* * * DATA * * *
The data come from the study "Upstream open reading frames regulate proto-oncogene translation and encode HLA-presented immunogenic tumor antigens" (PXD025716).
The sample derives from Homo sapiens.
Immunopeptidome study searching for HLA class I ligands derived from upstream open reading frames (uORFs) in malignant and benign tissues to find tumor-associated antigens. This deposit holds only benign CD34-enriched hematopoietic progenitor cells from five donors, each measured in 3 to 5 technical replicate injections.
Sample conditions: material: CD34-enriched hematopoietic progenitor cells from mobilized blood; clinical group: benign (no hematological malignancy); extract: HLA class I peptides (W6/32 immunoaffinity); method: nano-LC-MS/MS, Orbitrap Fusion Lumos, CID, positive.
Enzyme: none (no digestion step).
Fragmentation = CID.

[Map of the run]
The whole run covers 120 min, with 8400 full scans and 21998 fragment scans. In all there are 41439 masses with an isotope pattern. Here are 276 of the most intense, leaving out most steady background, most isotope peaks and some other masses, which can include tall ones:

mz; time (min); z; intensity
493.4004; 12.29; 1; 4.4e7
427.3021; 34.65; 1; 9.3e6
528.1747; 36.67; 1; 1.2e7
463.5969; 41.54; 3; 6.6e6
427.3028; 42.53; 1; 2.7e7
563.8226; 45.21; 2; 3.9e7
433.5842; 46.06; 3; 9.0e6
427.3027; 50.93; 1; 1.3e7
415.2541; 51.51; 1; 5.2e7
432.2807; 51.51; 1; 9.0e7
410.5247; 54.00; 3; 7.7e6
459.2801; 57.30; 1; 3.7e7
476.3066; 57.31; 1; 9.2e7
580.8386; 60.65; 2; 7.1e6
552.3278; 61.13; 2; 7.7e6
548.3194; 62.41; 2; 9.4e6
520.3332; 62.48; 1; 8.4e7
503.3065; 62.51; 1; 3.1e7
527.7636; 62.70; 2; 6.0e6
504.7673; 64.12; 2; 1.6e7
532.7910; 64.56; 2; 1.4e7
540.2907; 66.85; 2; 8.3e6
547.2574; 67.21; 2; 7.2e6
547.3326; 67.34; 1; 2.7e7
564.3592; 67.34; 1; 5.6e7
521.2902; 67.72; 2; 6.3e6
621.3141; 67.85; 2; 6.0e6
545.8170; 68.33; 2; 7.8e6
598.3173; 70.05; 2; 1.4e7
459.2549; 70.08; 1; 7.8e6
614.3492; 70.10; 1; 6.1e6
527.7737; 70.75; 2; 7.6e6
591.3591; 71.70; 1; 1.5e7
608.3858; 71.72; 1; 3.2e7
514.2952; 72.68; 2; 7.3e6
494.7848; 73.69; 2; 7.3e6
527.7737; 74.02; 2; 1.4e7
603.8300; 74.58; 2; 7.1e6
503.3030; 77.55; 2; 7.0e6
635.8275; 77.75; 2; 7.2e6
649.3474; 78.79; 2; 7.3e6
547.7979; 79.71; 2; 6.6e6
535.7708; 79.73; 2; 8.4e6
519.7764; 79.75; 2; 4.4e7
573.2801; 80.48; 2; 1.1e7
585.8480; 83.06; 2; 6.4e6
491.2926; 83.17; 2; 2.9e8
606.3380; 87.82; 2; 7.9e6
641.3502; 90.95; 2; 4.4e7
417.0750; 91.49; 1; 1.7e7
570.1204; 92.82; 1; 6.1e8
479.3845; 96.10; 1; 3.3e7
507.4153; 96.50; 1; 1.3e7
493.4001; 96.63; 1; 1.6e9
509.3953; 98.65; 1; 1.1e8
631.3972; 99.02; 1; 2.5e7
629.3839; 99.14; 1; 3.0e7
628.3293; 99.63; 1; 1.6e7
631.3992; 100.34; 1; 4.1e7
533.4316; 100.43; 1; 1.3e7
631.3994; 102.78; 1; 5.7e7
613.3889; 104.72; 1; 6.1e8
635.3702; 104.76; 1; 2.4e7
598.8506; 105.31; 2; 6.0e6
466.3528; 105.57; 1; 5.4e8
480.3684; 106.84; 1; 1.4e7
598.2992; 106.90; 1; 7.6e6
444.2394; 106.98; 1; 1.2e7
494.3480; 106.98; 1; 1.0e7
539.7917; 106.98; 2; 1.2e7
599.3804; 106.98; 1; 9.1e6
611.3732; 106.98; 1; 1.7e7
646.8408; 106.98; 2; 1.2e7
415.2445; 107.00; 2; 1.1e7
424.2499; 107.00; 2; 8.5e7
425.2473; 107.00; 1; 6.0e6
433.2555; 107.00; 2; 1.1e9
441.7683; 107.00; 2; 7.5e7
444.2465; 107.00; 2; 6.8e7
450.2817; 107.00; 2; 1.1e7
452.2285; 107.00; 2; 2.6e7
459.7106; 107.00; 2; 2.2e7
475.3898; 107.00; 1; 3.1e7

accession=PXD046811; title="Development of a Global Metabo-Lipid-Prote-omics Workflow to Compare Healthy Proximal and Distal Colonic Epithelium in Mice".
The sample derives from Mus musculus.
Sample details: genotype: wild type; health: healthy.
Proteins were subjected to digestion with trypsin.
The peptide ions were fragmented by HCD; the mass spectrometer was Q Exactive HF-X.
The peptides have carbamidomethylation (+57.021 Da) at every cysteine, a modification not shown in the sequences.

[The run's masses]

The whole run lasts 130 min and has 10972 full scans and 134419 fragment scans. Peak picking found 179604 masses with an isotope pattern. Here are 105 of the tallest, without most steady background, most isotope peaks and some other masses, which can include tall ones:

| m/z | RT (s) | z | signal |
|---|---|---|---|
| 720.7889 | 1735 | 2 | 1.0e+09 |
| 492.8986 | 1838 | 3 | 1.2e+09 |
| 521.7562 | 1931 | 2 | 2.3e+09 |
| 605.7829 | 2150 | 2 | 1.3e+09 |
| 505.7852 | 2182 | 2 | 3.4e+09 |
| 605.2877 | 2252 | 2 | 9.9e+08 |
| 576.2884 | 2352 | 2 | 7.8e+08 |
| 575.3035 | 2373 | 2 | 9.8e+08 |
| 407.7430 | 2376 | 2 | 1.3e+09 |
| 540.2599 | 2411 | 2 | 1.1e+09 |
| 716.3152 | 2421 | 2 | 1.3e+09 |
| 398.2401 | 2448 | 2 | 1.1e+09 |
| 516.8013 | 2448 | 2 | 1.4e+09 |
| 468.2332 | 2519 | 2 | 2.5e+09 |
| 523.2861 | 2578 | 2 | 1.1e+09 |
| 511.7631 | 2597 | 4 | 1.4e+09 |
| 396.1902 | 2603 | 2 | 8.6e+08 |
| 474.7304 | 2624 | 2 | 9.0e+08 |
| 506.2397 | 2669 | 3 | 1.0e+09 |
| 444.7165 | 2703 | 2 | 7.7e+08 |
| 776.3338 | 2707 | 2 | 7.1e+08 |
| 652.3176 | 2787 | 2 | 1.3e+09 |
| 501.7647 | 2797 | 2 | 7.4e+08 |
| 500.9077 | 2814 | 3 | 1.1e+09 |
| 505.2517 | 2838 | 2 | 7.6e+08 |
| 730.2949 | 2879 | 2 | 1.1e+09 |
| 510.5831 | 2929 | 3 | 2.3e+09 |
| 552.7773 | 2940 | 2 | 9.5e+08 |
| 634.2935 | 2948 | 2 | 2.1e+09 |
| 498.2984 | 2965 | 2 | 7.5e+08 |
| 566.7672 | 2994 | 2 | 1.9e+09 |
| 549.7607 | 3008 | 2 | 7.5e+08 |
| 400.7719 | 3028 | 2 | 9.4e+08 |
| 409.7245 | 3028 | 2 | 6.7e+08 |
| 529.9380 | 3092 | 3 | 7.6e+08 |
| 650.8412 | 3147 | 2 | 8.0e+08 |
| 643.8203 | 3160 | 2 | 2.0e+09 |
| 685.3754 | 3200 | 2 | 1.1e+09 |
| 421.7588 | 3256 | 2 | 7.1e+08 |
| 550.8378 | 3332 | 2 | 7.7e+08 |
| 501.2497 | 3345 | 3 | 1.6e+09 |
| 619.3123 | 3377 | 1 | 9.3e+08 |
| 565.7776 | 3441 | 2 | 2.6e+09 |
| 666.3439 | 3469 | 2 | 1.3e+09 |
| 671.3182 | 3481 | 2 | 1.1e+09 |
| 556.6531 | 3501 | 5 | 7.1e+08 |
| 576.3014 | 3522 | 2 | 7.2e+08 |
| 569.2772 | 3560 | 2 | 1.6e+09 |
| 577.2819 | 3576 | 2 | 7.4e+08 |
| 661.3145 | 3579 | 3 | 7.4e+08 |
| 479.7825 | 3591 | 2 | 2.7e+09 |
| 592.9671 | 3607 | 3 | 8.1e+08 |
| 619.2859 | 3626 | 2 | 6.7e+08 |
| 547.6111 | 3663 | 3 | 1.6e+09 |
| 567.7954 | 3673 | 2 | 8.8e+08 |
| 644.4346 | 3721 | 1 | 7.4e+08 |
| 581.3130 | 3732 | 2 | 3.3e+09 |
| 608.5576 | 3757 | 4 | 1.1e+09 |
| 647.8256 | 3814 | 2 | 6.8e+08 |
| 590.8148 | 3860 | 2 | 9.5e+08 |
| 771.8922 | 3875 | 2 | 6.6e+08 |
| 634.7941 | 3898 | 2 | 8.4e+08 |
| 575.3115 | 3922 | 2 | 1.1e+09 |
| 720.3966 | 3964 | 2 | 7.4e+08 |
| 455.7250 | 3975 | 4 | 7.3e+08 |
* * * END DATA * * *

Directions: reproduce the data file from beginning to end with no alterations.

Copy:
The data come from the study "Upstream open reading frames regulate proto-oncogene translation and encode HLA-presented immunogenic tumor antigens" (PXD025716).
The sample derives from Homo sapiens.
Immunopeptidome study searching for HLA class I ligands derived from upstream open reading frames (uORFs) in malignant and benign tissues to find tumor-associated antigens. This deposit holds only benign CD34-enriched hematopoietic progenitor cells from five donors, each measured in 3 to 5 technical replicate injections.
Sample conditions: material: CD34-enriched hematopoietic progenitor cells from mobilized blood; clinical group: benign (no hematological malignancy); extract: HLA class I peptides (W6/32 immunoaffinity); method: nano-LC-MS/MS, Orbitrap Fusion Lumos, CID, positive.
Enzyme: none (no digestion step).
Fragmentation = CID.

[Map of the run]
The whole run covers 120 min, with 8400 full scans and 21998 fragment scans. In all there are 41439 masses with an isotope pattern. Here are 276 of the most intense, leaving out most steady background, most isotope peaks and some other masses, which can include tall ones:

mz; time (min); z; intensity
493.4004; 12.29; 1; 4.4e7
427.3021; 34.65; 1; 9.3e6
528.1747; 36.67; 1; 1.2e7
463.5969; 41.54; 3; 6.6e6
427.3028; 42.53; 1; 2.7e7
563.8226; 45.21; 2; 3.9e7
433.5842; 46.06; 3; 9.0e6
427.3027; 50.93; 1; 1.3e7
415.2541; 51.51; 1; 5.2e7
432.2807; 51.51; 1; 9.0e7
410.5247; 54.00; 3; 7.7e6
459.2801; 57.30; 1; 3.7e7
476.3066; 57.31; 1; 9.2e7
580.8386; 60.65; 2; 7.1e6
552.3278; 61.13; 2; 7.7e6
548.3194; 62.41; 2; 9.4e6
520.3332; 62.48; 1; 8.4e7
503.3065; 62.51; 1; 3.1e7
527.7636; 62.70; 2; 6.0e6
504.7673; 64.12; 2; 1.6e7
532.7910; 64.56; 2; 1.4e7
540.2907; 66.85; 2; 8.3e6
547.2574; 67.21; 2; 7.2e6
547.3326; 67.34; 1; 2.7e7
564.3592; 67.34; 1; 5.6e7
521.2902; 67.72; 2; 6.3e6
621.3141; 67.85; 2; 6.0e6
545.8170; 68.33; 2; 7.8e6
598.3173; 70.05; 2; 1.4e7
459.2549; 70.08; 1; 7.8e6
614.3492; 70.10; 1; 6.1e6
527.7737; 70.75; 2; 7.6e6
591.3591; 71.70; 1; 1.5e7
608.3858; 71.72; 1; 3.2e7
514.2952; 72.68; 2; 7.3e6
494.7848; 73.69; 2; 7.3e6
527.7737; 74.02; 2; 1.4e7
603.8300; 74.58; 2; 7.1e6
503.3030; 77.55; 2; 7.0e6
635.8275; 77.75; 2; 7.2e6
649.3474; 78.79; 2; 7.3e6
547.7979; 79.71; 2; 6.6e6
535.7708; 79.73; 2; 8.4e6
519.7764; 79.75; 2; 4.4e7
573.2801; 80.48; 2; 1.1e7
585.8480; 83.06; 2; 6.4e6
491.2926; 83.17; 2; 2.9e8
606.3380; 87.82; 2; 7.9e6
641.3502; 90.95; 2; 4.4e7
417.0750; 91.49; 1; 1.7e7
570.1204; 92.82; 1; 6.1e8
479.3845; 96.10; 1; 3.3e7
507.4153; 96.50; 1; 1.3e7
493.4001; 96.63; 1; 1.6e9
509.3953; 98.65; 1; 1.1e8
631.3972; 99.02; 1; 2.5e7
629.3839; 99.14; 1; 3.0e7
628.3293; 99.63; 1; 1.6e7
631.3992; 100.34; 1; 4.1e7
533.4316; 100.43; 1; 1.3e7
631.3994; 102.78; 1; 5.7e7
613.3889; 104.72; 1; 6.1e8
635.3702; 104.76; 1; 2.4e7
598.8506; 105.31; 2; 6.0e6
466.3528; 105.57; 1; 5.4e8
480.3684; 106.84; 1; 1.4e7
598.2992; 106.90; 1; 7.6e6
444.2394; 106.98; 1; 1.2e7
494.3480; 106.98; 1; 1.0e7
539.7917; 106.98; 2; 1.2e7
599.3804; 106.98; 1; 9.1e6
611.3732; 106.98; 1; 1.7e7
646.8408; 106.98; 2; 1.2e7
415.2445; 107.00; 2; 1.1e7
424.2499; 107.00; 2; 8.5e7
425.2473; 107.00; 1; 6.0e6
433.2555; 107.00; 2; 1.1e9
441.7683; 107.00; 2; 7.5e7
444.2465; 107.00; 2; 6.8e7
450.2817; 107.00; 2; 1.1e7
452.2285; 107.00; 2; 2.6e7
459.7106; 107.00; 2; 2.2e7
475.3898; 107.00; 1; 3.1e7

accession=PXD046811; title="Development of a Global Metabo-Lipid-Prote-omics Workflow to Compare Healthy Proximal and Distal Colonic Epithelium in Mice".
The sample derives from Mus musculus.
Sample details: genotype: wild type; health: healthy.
Proteins were subjected to digestion with trypsin.
The peptide ions were fragmented by HCD; the mass spectrometer was Q Exactive HF-X.
The peptides have carbamidomethylation (+57.021 Da) at every cysteine, a modification not shown in the sequences.

[The run's masses]

The whole run lasts 130 min and has 10972 full scans and 134419 fragment scans. Peak picking found 179604 masses with an isotope pattern. Here are 105 of the tallest, without most steady background, most isotope peaks and some other masses, which can include tall ones:

| m/z | RT (s) | z | signal |
|---|---|---|---|
| 720.7889 | 1735 | 2 | 1.0e+09 |
| 492.8986 | 1838 | 3 | 1.2e+09 |
| 521.7562 | 1931 | 2 | 2.3e+09 |
| 605.7829 | 2150 | 2 | 1.3e+09 |
| 505.7852 | 2182 | 2 | 3.4e+09 |
| 605.2877 | 2252 | 2 | 9.9e+08 |
| 576.2884 | 2352 | 2 | 7.8e+08 |
| 575.3035 | 2373 | 2 | 9.8e+08 |
| 407.7430 | 2376 | 2 | 1.3e+09 |
| 540.2599 | 2411 | 2 | 1.1e+09 |
| 716.3152 | 2421 | 2 | 1.3e+09 |
| 398.2401 | 2448 | 2 | 1.1e+09 |
| 516.8013 | 2448 | 2 | 1.4e+09 |
| 468.2332 | 2519 | 2 | 2.5e+09 |
| 523.2861 | 2578 | 2 | 1.1e+09 |
| 511.7631 | 2597 | 4 | 1.4e+09 |
| 396.1902 | 2603 | 2 | 8.6e+08 |
| 474.7304 | 2624 | 2 | 9.0e+08 |
| 506.2397 | 2669 | 3 | 1.0e+09 |
| 444.7165 | 2703 | 2 | 7.7e+08 |
| 776.3338 | 2707 | 2 | 7.1e+08 |
| 652.3176 | 2787 | 2 | 1.3e+09 |
| 501.7647 | 2797 | 2 | 7.4e+08 |
| 500.9077 | 2814 | 3 | 1.1e+09 |
| 505.2517 | 2838 | 2 | 7.6e+08 |
| 730.2949 | 2879 | 2 | 1.1e+09 |
| 510.5831 | 2929 | 3 | 2.3e+09 |
| 552.7773 | 2940 | 2 | 9.5e+08 |
| 634.2935 | 2948 | 2 | 2.1e+09 |
| 498.2984 | 2965 | 2 | 7.5e+08 |
| 566.7672 | 2994 | 2 | 1.9e+09 |
| 549.7607 | 3008 | 2 | 7.5e+08 |
| 400.7719 | 3028 | 2 | 9.4e+08 |
| 409.7245 | 3028 | 2 | 6.7e+08 |
| 529.9380 | 3092 | 3 | 7.6e+08 |
| 650.8412 | 3147 | 2 | 8.0e+08 |
| 643.8203 | 3160 | 2 | 2.0e+09 |
| 685.3754 | 3200 | 2 | 1.1e+09 |
| 421.7588 | 3256 | 2 | 7.1e+08 |
| 550.8378 | 3332 | 2 | 7.7e+08 |
| 501.2497 | 3345 | 3 | 1.6e+09 |
| 619.3123 | 3377 | 1 | 9.3e+08 |
| 565.7776 | 3441 | 2 | 2.6e+09 |
| 666.3439 | 3469 | 2 | 1.3e+09 |
| 671.3182 | 3481 | 2 | 1.1e+09 |
| 556.6531 | 3501 | 5 | 7.1e+08 |
| 576.3014 | 3522 | 2 | 7.2e+08 |
| 569.2772 | 3560 | 2 | 1.6e+09 |
| 577.2819 | 3576 | 2 | 7.4e+08 |
| 661.3145 | 3579 | 3 | 7.4e+08 |
| 479.7825 | 3591 | 2 | 2.7e+09 |
| 592.9671 | 3607 | 3 | 8.1e+08 |
| 619.2859 | 3626 | 2 | 6.7e+08 |
| 547.6111 | 3663 | 3 | 1.6e+09 |
| 567.7954 | 3673 | 2 | 8.8e+08 |
| 644.4346 | 3721 | 1 | 7.4e+08 |
| 581.3130 | 3732 | 2 | 3.3e+09 |
| 608.5576 | 3757 | 4 | 1.1e+09 |
| 647.8256 | 3814 | 2 | 6.8e+08 |
| 590.8148 | 3860 | 2 | 9.5e+08 |
| 771.8922 | 3875 | 2 | 6.6e+08 |
| 634.7941 | 3898 | 2 | 8.4e+08 |
| 575.3115 | 3922 | 2 | 1.1e+09 |
| 720.3966 | 3964 | 2 | 7.4e+08 |
| 455.7250 | 3975 | 4 | 7.3e+08 |